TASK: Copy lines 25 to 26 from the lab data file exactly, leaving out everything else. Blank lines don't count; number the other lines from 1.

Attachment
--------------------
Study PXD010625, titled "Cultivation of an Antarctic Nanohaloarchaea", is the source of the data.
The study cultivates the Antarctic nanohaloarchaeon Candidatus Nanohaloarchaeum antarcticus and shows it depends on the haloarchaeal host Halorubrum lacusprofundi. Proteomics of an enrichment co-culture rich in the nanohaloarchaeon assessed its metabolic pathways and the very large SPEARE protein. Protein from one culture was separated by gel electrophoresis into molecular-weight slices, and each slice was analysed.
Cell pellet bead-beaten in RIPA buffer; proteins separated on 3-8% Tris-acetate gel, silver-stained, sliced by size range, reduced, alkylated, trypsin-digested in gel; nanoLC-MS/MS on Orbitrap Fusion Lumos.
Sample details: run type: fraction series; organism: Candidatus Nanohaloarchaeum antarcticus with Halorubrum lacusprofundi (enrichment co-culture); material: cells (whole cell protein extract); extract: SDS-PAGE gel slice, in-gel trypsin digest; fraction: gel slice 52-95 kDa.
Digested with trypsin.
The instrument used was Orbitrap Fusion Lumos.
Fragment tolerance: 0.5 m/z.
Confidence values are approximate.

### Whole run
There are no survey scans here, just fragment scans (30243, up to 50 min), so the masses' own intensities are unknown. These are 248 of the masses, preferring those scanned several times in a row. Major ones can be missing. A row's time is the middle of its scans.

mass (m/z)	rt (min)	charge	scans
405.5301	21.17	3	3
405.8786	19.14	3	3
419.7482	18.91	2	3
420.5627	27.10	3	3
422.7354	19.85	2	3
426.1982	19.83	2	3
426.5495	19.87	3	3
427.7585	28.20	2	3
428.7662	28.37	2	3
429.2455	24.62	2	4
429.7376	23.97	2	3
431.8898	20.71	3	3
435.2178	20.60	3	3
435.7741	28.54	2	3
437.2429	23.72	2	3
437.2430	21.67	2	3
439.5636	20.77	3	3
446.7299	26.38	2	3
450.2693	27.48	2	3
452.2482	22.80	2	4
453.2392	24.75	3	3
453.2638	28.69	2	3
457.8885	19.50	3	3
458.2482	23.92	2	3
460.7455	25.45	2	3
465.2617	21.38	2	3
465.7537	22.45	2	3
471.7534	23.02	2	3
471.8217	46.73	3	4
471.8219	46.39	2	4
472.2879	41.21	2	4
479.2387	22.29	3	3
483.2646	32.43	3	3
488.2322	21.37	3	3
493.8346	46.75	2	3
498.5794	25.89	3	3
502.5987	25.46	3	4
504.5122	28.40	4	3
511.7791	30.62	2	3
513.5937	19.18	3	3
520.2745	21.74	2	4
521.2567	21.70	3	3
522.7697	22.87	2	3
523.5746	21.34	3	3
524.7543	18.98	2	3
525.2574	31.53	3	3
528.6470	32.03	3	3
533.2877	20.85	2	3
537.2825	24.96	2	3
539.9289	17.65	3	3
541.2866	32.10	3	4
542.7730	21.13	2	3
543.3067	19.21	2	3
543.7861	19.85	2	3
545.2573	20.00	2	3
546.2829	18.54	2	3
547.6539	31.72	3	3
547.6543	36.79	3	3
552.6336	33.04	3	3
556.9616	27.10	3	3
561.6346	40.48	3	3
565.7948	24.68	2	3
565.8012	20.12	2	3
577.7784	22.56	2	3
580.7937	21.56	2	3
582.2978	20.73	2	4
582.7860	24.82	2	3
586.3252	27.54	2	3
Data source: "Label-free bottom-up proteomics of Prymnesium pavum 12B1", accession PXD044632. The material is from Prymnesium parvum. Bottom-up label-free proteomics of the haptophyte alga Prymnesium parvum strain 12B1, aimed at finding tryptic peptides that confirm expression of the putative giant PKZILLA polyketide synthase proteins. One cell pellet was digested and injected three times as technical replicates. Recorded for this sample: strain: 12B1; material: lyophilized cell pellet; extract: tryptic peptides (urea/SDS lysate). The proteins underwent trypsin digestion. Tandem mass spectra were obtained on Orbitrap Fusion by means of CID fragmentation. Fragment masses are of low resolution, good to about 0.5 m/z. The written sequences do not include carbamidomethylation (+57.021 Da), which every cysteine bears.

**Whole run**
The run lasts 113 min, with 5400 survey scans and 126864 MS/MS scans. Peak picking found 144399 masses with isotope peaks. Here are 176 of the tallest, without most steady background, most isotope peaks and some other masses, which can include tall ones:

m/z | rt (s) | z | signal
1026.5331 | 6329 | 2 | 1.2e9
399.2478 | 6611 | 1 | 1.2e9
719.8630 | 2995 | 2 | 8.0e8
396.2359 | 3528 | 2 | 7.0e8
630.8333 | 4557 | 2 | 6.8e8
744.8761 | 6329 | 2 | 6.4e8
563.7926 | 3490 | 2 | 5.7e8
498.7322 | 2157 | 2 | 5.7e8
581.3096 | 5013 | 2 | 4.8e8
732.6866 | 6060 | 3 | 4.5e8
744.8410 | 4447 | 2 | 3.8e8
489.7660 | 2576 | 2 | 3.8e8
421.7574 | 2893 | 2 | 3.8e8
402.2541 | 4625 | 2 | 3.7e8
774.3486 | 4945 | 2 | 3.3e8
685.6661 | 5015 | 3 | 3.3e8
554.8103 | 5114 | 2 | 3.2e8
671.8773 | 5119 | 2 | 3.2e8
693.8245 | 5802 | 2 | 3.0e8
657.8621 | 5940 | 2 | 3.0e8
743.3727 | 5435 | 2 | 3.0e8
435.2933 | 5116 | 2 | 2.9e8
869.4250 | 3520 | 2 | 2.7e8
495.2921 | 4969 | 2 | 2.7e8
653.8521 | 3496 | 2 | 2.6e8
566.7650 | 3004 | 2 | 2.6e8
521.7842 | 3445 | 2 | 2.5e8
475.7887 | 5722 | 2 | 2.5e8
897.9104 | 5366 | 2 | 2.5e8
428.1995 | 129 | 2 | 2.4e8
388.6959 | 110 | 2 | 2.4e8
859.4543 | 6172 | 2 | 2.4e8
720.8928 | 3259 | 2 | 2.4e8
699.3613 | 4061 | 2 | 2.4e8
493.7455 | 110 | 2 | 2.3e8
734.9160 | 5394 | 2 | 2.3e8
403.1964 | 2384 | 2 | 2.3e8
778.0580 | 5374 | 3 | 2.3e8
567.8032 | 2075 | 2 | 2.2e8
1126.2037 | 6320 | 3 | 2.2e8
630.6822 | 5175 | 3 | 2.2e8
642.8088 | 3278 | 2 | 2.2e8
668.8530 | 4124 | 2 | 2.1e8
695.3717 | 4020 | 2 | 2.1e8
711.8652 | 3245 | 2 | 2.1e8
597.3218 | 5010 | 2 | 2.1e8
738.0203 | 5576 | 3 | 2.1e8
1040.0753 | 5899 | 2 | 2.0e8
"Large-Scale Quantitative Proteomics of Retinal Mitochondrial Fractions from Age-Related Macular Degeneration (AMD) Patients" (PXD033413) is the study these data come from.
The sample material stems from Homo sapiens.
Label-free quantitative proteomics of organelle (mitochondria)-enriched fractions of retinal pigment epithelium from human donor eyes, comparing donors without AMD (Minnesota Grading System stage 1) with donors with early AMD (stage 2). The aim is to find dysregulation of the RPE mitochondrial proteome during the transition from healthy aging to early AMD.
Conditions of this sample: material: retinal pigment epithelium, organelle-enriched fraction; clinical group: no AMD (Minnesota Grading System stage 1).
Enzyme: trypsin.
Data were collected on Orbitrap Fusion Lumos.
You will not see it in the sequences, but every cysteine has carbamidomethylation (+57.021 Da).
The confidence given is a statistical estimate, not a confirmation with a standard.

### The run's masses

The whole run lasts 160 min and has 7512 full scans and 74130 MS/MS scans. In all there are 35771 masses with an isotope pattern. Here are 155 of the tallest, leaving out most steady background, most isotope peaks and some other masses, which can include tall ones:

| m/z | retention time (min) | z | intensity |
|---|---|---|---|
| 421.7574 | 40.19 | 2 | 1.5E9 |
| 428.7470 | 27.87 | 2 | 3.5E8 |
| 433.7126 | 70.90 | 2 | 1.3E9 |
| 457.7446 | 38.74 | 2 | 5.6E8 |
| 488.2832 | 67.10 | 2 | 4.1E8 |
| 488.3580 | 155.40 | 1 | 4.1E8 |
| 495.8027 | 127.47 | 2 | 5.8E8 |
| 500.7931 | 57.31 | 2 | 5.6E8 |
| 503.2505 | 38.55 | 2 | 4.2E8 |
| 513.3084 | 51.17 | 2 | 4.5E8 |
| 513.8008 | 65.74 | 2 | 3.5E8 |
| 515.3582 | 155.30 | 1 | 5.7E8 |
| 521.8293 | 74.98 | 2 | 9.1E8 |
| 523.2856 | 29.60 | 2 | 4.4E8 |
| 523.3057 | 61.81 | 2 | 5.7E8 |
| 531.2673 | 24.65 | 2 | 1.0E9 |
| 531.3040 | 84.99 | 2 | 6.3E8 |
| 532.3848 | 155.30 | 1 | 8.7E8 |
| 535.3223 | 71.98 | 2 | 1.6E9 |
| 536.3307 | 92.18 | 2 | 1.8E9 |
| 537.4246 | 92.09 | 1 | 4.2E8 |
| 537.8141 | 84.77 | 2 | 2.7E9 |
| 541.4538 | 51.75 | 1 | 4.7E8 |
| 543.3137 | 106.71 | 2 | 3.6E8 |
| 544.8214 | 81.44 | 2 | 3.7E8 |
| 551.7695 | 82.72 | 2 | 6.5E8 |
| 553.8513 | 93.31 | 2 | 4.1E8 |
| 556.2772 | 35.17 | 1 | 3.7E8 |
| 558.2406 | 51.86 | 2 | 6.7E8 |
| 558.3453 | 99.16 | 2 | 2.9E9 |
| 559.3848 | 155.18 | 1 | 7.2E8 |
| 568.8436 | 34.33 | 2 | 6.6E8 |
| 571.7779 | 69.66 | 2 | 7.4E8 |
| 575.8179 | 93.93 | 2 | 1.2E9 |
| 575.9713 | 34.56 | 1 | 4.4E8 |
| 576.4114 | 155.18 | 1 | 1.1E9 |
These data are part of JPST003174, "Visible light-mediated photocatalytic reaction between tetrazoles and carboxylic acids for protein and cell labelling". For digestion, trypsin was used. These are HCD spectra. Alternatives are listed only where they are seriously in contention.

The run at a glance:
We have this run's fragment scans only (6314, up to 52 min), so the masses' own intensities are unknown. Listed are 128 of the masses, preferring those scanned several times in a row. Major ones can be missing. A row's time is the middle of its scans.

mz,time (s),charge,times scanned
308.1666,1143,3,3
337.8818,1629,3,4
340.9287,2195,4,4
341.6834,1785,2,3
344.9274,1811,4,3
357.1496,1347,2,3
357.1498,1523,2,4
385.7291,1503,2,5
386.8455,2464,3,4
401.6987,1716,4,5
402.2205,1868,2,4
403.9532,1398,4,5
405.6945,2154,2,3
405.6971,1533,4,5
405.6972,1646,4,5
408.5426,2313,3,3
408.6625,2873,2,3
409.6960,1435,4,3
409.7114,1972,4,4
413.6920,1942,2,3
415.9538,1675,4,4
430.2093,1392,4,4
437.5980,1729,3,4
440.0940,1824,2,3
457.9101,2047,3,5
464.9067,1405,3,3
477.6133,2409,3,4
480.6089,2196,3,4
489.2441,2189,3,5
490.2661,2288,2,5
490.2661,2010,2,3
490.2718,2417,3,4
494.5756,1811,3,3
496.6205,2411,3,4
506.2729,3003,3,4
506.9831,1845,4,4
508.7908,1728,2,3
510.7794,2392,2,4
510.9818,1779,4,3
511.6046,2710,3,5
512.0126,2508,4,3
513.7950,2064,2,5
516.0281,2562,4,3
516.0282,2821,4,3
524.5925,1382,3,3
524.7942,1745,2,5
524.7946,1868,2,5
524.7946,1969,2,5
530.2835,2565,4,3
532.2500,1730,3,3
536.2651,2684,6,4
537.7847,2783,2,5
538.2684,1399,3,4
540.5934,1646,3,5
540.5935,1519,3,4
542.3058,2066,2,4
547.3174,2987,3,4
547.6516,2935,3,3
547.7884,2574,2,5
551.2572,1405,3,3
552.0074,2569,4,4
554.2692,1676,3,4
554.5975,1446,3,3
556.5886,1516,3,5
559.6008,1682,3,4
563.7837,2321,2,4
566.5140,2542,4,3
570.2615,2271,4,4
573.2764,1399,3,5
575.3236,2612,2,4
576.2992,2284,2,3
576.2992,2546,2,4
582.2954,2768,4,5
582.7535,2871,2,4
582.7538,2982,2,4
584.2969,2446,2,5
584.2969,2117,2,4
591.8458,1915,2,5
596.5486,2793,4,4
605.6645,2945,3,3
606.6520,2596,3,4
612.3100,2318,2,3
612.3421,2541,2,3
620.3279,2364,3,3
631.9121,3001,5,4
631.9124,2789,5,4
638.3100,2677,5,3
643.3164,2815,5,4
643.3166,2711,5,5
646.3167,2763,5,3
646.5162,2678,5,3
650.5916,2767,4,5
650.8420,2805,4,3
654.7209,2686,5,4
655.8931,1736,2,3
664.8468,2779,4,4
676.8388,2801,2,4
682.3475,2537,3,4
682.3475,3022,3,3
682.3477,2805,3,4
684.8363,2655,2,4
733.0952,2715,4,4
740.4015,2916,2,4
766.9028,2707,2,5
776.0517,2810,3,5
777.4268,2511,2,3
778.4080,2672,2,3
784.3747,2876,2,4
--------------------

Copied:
435.7741	28.54	2	3
437.2429	23.72	2	3